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1 September 2016 POISONING BY THE SWAINSONINE-CONTAINING PLANT SIDA CARPINIFOLIA IN CAPTIVE SAMBAR DEER (CERVUS UNICOLOR)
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Abstract

Plant intoxications in wildlife are difficult to diagnose, are overlooked, or are sometimes even neglected. Hence, factors that induce wild animals to ingest poisonous plants have not been sufficiently documented. An outbreak of glycoprotein storage disease in sambar deer (Cervus unicolor), induced by ingestion of the swainsonine-containing plant, common wireweed (Sida carpinifolia), is reported. Nine out of 55 deer held by a zoo in Brazil were affected. The poisoning was characterized by emaciation and neurologic signs followed by unexpected death in some of the animals. Animals presented abnormal consciousness, posterior paresis, and musculoskeletal weakness; less evident were vestibulo-cerebellar signs. Histologically, there was vacuolation of neurons and epithelial cells of the pancreatic acines, thyroid follicules, and renal tubules. Furthermore, in the central nervous system were axonal degeneration, necrosis, and loss of neurons. Three factors may lead to the ingestion of S. carpinifolia by sambar deer: 1) A grazing field with only S. carpinifolia as a source of forage; 2) a large number of animals kept in this field; and 3) a hierarchy within a cervid group in which dominant males isolated and displaced juvenile and weaker adult males, leaving them with access to only S. carpinifolia.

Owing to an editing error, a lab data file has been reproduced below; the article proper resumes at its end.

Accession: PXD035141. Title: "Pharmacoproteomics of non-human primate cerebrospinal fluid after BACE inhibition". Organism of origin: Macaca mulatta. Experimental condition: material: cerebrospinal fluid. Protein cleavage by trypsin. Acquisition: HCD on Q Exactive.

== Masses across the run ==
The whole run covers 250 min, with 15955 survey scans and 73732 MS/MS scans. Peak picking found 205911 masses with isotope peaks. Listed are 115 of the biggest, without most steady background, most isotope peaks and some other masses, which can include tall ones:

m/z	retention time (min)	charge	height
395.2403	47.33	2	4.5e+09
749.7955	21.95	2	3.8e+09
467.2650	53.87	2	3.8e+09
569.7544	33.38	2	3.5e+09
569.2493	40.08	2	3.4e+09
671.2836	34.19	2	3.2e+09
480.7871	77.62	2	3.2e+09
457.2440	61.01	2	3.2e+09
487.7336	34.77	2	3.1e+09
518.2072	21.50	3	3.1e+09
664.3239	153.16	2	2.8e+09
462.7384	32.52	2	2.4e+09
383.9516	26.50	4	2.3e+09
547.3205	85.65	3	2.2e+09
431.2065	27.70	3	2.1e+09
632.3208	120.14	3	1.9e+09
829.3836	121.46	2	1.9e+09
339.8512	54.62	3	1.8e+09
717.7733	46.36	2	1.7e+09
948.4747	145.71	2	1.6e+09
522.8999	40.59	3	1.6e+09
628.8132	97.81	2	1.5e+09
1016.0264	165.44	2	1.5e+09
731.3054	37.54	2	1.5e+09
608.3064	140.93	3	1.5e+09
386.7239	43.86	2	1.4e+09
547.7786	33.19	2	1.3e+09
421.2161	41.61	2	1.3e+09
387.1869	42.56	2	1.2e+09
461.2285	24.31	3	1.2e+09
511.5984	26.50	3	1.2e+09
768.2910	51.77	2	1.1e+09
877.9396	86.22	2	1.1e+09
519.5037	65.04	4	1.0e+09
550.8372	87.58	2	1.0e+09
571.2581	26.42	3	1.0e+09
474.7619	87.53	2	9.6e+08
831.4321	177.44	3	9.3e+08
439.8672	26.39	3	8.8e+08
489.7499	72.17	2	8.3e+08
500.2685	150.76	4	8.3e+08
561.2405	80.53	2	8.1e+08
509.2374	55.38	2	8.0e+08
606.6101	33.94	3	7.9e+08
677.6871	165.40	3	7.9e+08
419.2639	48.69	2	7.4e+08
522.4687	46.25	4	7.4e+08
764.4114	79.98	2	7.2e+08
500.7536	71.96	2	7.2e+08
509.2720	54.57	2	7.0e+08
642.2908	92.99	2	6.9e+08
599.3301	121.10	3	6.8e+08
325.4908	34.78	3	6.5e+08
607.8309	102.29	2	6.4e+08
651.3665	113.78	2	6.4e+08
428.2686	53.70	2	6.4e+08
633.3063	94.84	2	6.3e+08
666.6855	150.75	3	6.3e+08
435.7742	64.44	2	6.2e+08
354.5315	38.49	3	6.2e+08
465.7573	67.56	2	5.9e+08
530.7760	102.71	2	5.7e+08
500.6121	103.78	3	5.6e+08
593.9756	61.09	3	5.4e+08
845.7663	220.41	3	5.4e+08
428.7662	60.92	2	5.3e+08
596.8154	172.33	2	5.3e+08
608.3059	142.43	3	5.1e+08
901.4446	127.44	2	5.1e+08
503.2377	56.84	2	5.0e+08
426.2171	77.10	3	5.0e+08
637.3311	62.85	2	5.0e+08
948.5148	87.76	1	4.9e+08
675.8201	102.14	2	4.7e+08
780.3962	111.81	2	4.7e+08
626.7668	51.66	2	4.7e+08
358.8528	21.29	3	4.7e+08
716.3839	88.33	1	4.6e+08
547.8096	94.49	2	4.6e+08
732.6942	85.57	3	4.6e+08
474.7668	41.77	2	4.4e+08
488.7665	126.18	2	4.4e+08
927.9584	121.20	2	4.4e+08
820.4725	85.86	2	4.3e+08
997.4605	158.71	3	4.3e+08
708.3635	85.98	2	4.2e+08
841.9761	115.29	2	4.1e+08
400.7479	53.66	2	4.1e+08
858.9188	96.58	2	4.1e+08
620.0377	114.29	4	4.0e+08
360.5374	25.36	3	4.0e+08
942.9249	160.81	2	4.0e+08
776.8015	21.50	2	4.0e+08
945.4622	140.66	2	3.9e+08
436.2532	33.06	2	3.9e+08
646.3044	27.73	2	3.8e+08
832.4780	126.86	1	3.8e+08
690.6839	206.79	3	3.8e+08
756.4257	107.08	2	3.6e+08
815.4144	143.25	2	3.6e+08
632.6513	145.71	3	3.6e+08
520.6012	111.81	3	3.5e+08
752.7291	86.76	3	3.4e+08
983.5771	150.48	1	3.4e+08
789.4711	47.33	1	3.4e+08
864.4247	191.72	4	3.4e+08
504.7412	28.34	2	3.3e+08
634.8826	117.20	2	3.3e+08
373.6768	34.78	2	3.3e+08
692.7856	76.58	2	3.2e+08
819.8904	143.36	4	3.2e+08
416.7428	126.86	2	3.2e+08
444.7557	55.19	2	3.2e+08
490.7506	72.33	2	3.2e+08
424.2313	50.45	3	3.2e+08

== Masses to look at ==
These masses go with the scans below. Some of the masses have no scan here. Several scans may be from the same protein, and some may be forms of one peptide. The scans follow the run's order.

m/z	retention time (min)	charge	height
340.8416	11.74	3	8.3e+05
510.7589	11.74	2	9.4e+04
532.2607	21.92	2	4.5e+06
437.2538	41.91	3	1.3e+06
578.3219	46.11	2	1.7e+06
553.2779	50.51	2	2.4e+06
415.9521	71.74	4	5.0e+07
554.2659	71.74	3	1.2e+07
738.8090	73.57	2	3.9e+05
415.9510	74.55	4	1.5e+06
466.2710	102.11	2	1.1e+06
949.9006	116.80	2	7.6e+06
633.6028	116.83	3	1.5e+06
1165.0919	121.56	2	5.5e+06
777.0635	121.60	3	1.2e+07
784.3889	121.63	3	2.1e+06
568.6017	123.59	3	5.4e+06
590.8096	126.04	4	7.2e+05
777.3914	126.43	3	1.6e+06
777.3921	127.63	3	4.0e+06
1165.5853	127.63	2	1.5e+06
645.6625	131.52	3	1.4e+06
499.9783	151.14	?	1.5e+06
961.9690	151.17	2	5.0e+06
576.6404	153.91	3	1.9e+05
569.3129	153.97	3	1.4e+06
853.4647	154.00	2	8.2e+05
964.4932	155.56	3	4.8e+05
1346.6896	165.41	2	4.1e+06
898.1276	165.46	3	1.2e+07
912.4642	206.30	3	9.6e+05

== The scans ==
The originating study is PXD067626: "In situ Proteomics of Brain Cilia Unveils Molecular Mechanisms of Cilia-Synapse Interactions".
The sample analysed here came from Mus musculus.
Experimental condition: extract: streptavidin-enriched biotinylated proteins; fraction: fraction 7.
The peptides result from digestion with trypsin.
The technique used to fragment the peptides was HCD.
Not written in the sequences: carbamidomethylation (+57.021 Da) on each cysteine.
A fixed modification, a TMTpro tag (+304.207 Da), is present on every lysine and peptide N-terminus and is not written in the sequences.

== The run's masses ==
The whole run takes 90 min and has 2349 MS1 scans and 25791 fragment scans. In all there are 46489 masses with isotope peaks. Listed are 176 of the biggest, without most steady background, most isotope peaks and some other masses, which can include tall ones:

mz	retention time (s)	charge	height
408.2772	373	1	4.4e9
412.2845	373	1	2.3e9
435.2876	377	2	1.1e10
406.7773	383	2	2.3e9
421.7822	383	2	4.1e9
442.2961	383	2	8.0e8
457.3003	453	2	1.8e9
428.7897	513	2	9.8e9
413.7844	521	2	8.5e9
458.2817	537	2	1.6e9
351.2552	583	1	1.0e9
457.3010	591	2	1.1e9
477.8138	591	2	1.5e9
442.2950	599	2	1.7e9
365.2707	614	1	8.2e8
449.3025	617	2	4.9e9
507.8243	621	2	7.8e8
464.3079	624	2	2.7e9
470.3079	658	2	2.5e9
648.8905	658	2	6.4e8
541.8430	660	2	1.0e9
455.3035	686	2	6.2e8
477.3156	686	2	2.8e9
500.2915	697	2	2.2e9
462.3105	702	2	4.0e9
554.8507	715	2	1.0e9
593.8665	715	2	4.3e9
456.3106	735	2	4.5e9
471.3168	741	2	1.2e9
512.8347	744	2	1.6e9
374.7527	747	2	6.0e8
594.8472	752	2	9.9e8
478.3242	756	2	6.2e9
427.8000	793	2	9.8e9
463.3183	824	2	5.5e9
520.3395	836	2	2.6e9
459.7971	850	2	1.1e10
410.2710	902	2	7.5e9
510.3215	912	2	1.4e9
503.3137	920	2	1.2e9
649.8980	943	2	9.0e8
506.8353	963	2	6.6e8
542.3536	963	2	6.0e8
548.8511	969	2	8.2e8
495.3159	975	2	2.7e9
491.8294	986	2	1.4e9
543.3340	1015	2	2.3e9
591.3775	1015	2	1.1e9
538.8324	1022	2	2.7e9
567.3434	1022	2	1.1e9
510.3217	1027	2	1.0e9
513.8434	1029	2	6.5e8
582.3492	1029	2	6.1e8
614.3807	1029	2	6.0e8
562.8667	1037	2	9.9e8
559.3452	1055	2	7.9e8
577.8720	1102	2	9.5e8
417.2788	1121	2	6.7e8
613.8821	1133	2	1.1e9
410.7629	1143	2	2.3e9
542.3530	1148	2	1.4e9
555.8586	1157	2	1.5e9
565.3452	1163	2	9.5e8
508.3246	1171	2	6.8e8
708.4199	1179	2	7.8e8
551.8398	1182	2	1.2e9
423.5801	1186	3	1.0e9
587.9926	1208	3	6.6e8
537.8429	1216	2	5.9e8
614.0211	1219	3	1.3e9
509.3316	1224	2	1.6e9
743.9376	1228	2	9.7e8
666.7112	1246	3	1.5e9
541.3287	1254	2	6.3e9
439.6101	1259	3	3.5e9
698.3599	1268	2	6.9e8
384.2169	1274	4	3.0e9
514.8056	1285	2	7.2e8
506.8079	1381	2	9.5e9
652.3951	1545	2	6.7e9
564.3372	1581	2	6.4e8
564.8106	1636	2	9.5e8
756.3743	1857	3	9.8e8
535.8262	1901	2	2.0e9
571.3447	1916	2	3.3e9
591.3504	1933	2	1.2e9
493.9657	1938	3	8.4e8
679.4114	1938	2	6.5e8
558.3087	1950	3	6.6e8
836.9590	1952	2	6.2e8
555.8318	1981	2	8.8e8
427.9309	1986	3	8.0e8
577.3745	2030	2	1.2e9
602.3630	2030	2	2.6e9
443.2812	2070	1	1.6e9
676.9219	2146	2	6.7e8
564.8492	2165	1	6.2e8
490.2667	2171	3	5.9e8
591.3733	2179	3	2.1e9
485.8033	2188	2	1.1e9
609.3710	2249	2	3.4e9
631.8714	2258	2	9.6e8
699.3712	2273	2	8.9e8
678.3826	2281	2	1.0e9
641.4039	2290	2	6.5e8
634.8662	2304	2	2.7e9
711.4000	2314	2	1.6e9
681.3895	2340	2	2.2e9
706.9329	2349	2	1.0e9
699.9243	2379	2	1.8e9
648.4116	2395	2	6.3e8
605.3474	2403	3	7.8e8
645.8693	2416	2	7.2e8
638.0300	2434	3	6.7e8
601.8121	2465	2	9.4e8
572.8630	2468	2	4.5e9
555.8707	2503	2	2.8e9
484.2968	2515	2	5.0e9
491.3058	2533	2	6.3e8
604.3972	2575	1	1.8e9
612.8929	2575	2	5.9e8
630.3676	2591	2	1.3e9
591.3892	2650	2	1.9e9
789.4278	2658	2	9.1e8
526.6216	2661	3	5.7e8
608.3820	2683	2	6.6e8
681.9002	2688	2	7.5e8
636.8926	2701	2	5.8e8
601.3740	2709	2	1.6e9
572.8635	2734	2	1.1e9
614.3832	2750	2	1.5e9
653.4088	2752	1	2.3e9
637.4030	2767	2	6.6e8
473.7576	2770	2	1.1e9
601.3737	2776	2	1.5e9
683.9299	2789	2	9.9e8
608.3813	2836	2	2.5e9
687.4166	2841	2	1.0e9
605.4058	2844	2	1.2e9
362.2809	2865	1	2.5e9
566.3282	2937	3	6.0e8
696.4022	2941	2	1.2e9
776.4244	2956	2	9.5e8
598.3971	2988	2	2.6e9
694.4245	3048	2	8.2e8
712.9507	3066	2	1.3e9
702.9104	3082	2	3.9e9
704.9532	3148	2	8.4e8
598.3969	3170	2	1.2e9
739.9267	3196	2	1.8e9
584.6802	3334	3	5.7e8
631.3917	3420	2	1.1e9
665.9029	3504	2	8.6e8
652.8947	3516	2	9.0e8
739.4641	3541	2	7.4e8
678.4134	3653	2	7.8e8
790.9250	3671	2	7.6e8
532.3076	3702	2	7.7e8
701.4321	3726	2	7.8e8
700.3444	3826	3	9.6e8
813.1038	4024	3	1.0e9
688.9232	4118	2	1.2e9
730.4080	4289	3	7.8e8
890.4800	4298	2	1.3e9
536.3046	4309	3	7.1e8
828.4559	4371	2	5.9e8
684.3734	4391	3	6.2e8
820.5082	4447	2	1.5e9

Copyright 2016 by American Association of Zoo Veterinarians
Bruno L. Anjos, Paulo V. Peixoto, Saulo A. Caldas, Daniel Bhaltazar, Ticiana N. França, and Aníbal G. Armién "POISONING BY THE SWAINSONINE-CONTAINING PLANT SIDA CARPINIFOLIA IN CAPTIVE SAMBAR DEER (CERVUS UNICOLOR)," Journal of Zoo and Wildlife Medicine 47(3), 862-867, (1 September 2016). https://doi.org/10.1638/2015-0104.1
Received: 6 May 2015; Published: 1 September 2016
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